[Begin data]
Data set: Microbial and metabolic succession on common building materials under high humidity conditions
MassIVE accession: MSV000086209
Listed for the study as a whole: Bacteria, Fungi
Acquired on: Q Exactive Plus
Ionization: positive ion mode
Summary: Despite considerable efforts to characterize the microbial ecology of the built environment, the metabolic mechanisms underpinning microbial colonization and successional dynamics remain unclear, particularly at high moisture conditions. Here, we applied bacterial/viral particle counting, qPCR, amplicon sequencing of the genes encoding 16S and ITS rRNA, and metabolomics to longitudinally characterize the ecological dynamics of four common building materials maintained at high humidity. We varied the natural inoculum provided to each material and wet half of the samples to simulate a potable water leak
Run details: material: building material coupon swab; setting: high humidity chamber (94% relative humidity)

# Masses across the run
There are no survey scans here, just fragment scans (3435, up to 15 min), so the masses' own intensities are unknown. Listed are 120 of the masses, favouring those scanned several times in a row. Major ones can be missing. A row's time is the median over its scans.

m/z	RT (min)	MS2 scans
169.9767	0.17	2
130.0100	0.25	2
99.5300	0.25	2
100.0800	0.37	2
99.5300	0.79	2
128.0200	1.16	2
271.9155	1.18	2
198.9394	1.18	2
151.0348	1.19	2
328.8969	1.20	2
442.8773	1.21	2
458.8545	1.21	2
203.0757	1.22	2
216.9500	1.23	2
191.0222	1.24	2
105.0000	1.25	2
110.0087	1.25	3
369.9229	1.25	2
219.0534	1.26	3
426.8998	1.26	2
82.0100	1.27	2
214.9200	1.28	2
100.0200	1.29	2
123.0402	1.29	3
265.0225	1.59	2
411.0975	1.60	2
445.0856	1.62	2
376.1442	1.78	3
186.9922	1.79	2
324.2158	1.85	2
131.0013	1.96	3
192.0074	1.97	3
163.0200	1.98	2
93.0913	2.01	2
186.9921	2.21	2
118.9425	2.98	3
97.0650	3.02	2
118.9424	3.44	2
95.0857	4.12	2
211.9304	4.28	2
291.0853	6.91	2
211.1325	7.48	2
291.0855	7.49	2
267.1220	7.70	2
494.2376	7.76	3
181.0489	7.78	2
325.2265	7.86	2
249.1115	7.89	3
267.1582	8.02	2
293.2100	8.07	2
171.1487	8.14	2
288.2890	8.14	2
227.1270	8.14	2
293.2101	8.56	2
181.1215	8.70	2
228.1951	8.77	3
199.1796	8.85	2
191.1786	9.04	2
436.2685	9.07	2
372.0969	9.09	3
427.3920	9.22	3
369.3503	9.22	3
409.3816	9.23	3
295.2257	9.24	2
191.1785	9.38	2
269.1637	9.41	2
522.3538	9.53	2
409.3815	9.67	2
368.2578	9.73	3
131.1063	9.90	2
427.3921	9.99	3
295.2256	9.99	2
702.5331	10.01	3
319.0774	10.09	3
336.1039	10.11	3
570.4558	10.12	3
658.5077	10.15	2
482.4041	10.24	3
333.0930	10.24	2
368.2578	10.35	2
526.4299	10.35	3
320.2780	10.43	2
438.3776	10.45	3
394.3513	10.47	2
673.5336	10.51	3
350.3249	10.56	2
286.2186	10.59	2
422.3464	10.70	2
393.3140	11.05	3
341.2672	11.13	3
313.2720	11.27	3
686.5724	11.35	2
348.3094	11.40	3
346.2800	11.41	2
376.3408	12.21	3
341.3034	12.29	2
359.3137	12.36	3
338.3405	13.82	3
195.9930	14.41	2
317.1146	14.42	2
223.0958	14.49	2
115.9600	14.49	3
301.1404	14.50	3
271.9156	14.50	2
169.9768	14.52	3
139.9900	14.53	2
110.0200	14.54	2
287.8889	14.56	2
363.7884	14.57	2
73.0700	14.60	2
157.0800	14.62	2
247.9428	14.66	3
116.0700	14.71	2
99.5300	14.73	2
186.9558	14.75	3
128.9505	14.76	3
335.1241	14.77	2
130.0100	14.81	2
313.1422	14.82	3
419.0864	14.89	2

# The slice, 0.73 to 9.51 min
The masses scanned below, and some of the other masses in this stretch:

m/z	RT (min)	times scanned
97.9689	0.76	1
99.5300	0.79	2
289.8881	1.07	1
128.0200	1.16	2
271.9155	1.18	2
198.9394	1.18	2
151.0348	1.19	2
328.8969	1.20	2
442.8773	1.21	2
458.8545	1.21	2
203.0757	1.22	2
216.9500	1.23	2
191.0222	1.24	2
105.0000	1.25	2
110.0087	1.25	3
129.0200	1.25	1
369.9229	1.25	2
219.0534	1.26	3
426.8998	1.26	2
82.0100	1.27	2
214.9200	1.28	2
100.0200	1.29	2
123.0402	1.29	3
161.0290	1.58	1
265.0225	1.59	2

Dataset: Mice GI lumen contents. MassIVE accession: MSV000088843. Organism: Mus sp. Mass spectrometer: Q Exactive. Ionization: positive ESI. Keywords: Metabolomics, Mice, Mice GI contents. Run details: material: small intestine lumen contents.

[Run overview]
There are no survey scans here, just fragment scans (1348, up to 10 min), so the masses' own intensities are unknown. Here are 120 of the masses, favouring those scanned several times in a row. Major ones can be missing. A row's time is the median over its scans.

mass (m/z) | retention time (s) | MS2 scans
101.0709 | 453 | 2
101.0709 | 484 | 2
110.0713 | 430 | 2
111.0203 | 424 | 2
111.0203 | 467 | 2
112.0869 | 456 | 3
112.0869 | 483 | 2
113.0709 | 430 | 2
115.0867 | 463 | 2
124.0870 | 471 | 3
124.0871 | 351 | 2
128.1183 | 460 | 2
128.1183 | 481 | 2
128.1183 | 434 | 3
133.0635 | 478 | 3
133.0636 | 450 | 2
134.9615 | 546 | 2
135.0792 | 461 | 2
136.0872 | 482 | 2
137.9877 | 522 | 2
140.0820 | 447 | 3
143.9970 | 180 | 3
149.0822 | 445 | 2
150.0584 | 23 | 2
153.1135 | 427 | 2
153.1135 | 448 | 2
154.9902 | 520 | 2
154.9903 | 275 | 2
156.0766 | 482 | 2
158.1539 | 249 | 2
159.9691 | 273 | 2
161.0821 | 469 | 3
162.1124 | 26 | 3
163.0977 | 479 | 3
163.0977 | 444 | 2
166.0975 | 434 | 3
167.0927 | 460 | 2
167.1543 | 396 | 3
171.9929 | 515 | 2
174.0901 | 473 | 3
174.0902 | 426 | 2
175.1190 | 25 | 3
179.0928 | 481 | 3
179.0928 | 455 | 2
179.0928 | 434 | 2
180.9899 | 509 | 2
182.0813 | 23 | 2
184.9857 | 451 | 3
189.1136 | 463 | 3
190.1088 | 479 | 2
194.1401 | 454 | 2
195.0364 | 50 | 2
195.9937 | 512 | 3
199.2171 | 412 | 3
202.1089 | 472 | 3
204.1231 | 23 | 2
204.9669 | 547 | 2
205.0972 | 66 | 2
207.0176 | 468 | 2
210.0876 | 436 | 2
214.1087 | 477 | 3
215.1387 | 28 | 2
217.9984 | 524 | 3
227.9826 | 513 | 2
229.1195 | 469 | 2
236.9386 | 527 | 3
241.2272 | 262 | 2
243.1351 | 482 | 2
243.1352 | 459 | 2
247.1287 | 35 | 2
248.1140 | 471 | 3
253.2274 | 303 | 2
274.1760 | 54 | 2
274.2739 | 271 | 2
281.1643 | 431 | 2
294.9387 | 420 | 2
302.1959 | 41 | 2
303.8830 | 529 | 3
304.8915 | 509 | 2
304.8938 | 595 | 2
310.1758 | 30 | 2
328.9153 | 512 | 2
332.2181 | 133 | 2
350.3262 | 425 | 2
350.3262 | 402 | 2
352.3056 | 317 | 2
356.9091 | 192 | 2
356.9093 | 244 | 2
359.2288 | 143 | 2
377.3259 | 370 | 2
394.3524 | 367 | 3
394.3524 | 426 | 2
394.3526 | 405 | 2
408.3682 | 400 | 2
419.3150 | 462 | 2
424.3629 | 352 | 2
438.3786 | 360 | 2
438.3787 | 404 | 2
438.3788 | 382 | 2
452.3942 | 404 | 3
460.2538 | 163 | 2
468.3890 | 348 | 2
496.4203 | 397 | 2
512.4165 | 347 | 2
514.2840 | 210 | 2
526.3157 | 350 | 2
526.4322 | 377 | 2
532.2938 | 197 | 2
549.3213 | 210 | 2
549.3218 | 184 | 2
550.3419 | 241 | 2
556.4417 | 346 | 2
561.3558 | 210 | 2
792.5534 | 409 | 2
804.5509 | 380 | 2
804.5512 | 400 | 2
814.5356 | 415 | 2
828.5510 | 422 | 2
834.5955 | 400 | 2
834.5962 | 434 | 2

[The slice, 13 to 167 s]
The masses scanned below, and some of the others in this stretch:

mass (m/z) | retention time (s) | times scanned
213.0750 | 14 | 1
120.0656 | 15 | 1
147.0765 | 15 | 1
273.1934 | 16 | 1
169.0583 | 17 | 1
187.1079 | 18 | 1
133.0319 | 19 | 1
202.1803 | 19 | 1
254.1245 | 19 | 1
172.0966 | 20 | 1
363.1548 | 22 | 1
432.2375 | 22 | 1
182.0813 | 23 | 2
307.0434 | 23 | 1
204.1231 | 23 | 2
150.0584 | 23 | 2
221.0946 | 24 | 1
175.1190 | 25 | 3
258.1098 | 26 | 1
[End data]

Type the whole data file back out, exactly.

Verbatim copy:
Data set: Microbial and metabolic succession on common building materials under high humidity conditions
MassIVE accession: MSV000086209
Listed for the study as a whole: Bacteria, Fungi
Acquired on: Q Exactive Plus
Ionization: positive ion mode
Summary: Despite considerable efforts to characterize the microbial ecology of the built environment, the metabolic mechanisms underpinning microbial colonization and successional dynamics remain unclear, particularly at high moisture conditions. Here, we applied bacterial/viral particle counting, qPCR, amplicon sequencing of the genes encoding 16S and ITS rRNA, and metabolomics to longitudinally characterize the ecological dynamics of four common building materials maintained at high humidity. We varied the natural inoculum provided to each material and wet half of the samples to simulate a potable water leak
Run details: material: building material coupon swab; setting: high humidity chamber (94% relative humidity)

# Masses across the run
There are no survey scans here, just fragment scans (3435, up to 15 min), so the masses' own intensities are unknown. Listed are 120 of the masses, favouring those scanned several times in a row. Major ones can be missing. A row's time is the median over its scans.

m/z	RT (min)	MS2 scans
169.9767	0.17	2
130.0100	0.25	2
99.5300	0.25	2
100.0800	0.37	2
99.5300	0.79	2
128.0200	1.16	2
271.9155	1.18	2
198.9394	1.18	2
151.0348	1.19	2
328.8969	1.20	2
442.8773	1.21	2
458.8545	1.21	2
203.0757	1.22	2
216.9500	1.23	2
191.0222	1.24	2
105.0000	1.25	2
110.0087	1.25	3
369.9229	1.25	2
219.0534	1.26	3
426.8998	1.26	2
82.0100	1.27	2
214.9200	1.28	2
100.0200	1.29	2
123.0402	1.29	3
265.0225	1.59	2
411.0975	1.60	2
445.0856	1.62	2
376.1442	1.78	3
186.9922	1.79	2
324.2158	1.85	2
131.0013	1.96	3
192.0074	1.97	3
163.0200	1.98	2
93.0913	2.01	2
186.9921	2.21	2
118.9425	2.98	3
97.0650	3.02	2
118.9424	3.44	2
95.0857	4.12	2
211.9304	4.28	2
291.0853	6.91	2
211.1325	7.48	2
291.0855	7.49	2
267.1220	7.70	2
494.2376	7.76	3
181.0489	7.78	2
325.2265	7.86	2
249.1115	7.89	3
267.1582	8.02	2
293.2100	8.07	2
171.1487	8.14	2
288.2890	8.14	2
227.1270	8.14	2
293.2101	8.56	2
181.1215	8.70	2
228.1951	8.77	3
199.1796	8.85	2
191.1786	9.04	2
436.2685	9.07	2
372.0969	9.09	3
427.3920	9.22	3
369.3503	9.22	3
409.3816	9.23	3
295.2257	9.24	2
191.1785	9.38	2
269.1637	9.41	2
522.3538	9.53	2
409.3815	9.67	2
368.2578	9.73	3
131.1063	9.90	2
427.3921	9.99	3
295.2256	9.99	2
702.5331	10.01	3
319.0774	10.09	3
336.1039	10.11	3
570.4558	10.12	3
658.5077	10.15	2
482.4041	10.24	3
333.0930	10.24	2
368.2578	10.35	2
526.4299	10.35	3
320.2780	10.43	2
438.3776	10.45	3
394.3513	10.47	2
673.5336	10.51	3
350.3249	10.56	2
286.2186	10.59	2
422.3464	10.70	2
393.3140	11.05	3
341.2672	11.13	3
313.2720	11.27	3
686.5724	11.35	2
348.3094	11.40	3
346.2800	11.41	2
376.3408	12.21	3
341.3034	12.29	2
359.3137	12.36	3
338.3405	13.82	3
195.9930	14.41	2
317.1146	14.42	2
223.0958	14.49	2
115.9600	14.49	3
301.1404	14.50	3
271.9156	14.50	2
169.9768	14.52	3
139.9900	14.53	2
110.0200	14.54	2
287.8889	14.56	2
363.7884	14.57	2
73.0700	14.60	2
157.0800	14.62	2
247.9428	14.66	3
116.0700	14.71	2
99.5300	14.73	2
186.9558	14.75	3
128.9505	14.76	3
335.1241	14.77	2
130.0100	14.81	2
313.1422	14.82	3
419.0864	14.89	2

# The slice, 0.73 to 9.51 min
The masses scanned below, and some of the other masses in this stretch:

m/z	RT (min)	times scanned
97.9689	0.76	1
99.5300	0.79	2
289.8881	1.07	1
128.0200	1.16	2
271.9155	1.18	2
198.9394	1.18	2
151.0348	1.19	2
328.8969	1.20	2
442.8773	1.21	2
458.8545	1.21	2
203.0757	1.22	2
216.9500	1.23	2
191.0222	1.24	2
105.0000	1.25	2
110.0087	1.25	3
129.0200	1.25	1
369.9229	1.25	2
219.0534	1.26	3
426.8998	1.26	2
82.0100	1.27	2
214.9200	1.28	2
100.0200	1.29	2
123.0402	1.29	3
161.0290	1.58	1
265.0225	1.59	2

Dataset: Mice GI lumen contents. MassIVE accession: MSV000088843. Organism: Mus sp. Mass spectrometer: Q Exactive. Ionization: positive ESI. Keywords: Metabolomics, Mice, Mice GI contents. Run details: material: small intestine lumen contents.

[Run overview]
There are no survey scans here, just fragment scans (1348, up to 10 min), so the masses' own intensities are unknown. Here are 120 of the masses, favouring those scanned several times in a row. Major ones can be missing. A row's time is the median over its scans.

mass (m/z) | retention time (s) | MS2 scans
101.0709 | 453 | 2
101.0709 | 484 | 2
110.0713 | 430 | 2
111.0203 | 424 | 2
111.0203 | 467 | 2
112.0869 | 456 | 3
112.0869 | 483 | 2
113.0709 | 430 | 2
115.0867 | 463 | 2
124.0870 | 471 | 3
124.0871 | 351 | 2
128.1183 | 460 | 2
128.1183 | 481 | 2
128.1183 | 434 | 3
133.0635 | 478 | 3
133.0636 | 450 | 2
134.9615 | 546 | 2
135.0792 | 461 | 2
136.0872 | 482 | 2
137.9877 | 522 | 2
140.0820 | 447 | 3
143.9970 | 180 | 3
149.0822 | 445 | 2
150.0584 | 23 | 2
153.1135 | 427 | 2
153.1135 | 448 | 2
154.9902 | 520 | 2
154.9903 | 275 | 2
156.0766 | 482 | 2
158.1539 | 249 | 2
159.9691 | 273 | 2
161.0821 | 469 | 3
162.1124 | 26 | 3
163.0977 | 479 | 3
163.0977 | 444 | 2
166.0975 | 434 | 3
167.0927 | 460 | 2
167.1543 | 396 | 3
171.9929 | 515 | 2
174.0901 | 473 | 3
174.0902 | 426 | 2
175.1190 | 25 | 3
179.0928 | 481 | 3
179.0928 | 455 | 2
179.0928 | 434 | 2
180.9899 | 509 | 2
182.0813 | 23 | 2
184.9857 | 451 | 3
189.1136 | 463 | 3
190.1088 | 479 | 2
194.1401 | 454 | 2
195.0364 | 50 | 2
195.9937 | 512 | 3
199.2171 | 412 | 3
202.1089 | 472 | 3
204.1231 | 23 | 2
204.9669 | 547 | 2
205.0972 | 66 | 2
207.0176 | 468 | 2
210.0876 | 436 | 2
214.1087 | 477 | 3
215.1387 | 28 | 2
217.9984 | 524 | 3
227.9826 | 513 | 2
229.1195 | 469 | 2
236.9386 | 527 | 3
241.2272 | 262 | 2
243.1351 | 482 | 2
243.1352 | 459 | 2
247.1287 | 35 | 2
248.1140 | 471 | 3
253.2274 | 303 | 2
274.1760 | 54 | 2
274.2739 | 271 | 2
281.1643 | 431 | 2
294.9387 | 420 | 2
302.1959 | 41 | 2
303.8830 | 529 | 3
304.8915 | 509 | 2
304.8938 | 595 | 2
310.1758 | 30 | 2
328.9153 | 512 | 2
332.2181 | 133 | 2
350.3262 | 425 | 2
350.3262 | 402 | 2
352.3056 | 317 | 2
356.9091 | 192 | 2
356.9093 | 244 | 2
359.2288 | 143 | 2
377.3259 | 370 | 2
394.3524 | 367 | 3
394.3524 | 426 | 2
394.3526 | 405 | 2
408.3682 | 400 | 2
419.3150 | 462 | 2
424.3629 | 352 | 2
438.3786 | 360 | 2
438.3787 | 404 | 2
438.3788 | 382 | 2
452.3942 | 404 | 3
460.2538 | 163 | 2
468.3890 | 348 | 2
496.4203 | 397 | 2
512.4165 | 347 | 2
514.2840 | 210 | 2
526.3157 | 350 | 2
526.4322 | 377 | 2
532.2938 | 197 | 2
549.3213 | 210 | 2
549.3218 | 184 | 2
550.3419 | 241 | 2
556.4417 | 346 | 2
561.3558 | 210 | 2
792.5534 | 409 | 2
804.5509 | 380 | 2
804.5512 | 400 | 2
814.5356 | 415 | 2
828.5510 | 422 | 2
834.5955 | 400 | 2
834.5962 | 434 | 2

[The slice, 13 to 167 s]
The masses scanned below, and some of the others in this stretch:

mass (m/z) | retention time (s) | times scanned
213.0750 | 14 | 1
120.0656 | 15 | 1
147.0765 | 15 | 1
273.1934 | 16 | 1
169.0583 | 17 | 1
187.1079 | 18 | 1
133.0319 | 19 | 1
202.1803 | 19 | 1
254.1245 | 19 | 1
172.0966 | 20 | 1
363.1548 | 22 | 1
432.2375 | 22 | 1
182.0813 | 23 | 2
307.0434 | 23 | 1
204.1231 | 23 | 2
150.0584 | 23 | 2
221.0946 | 24 | 1
175.1190 | 25 | 3
258.1098 | 26 | 1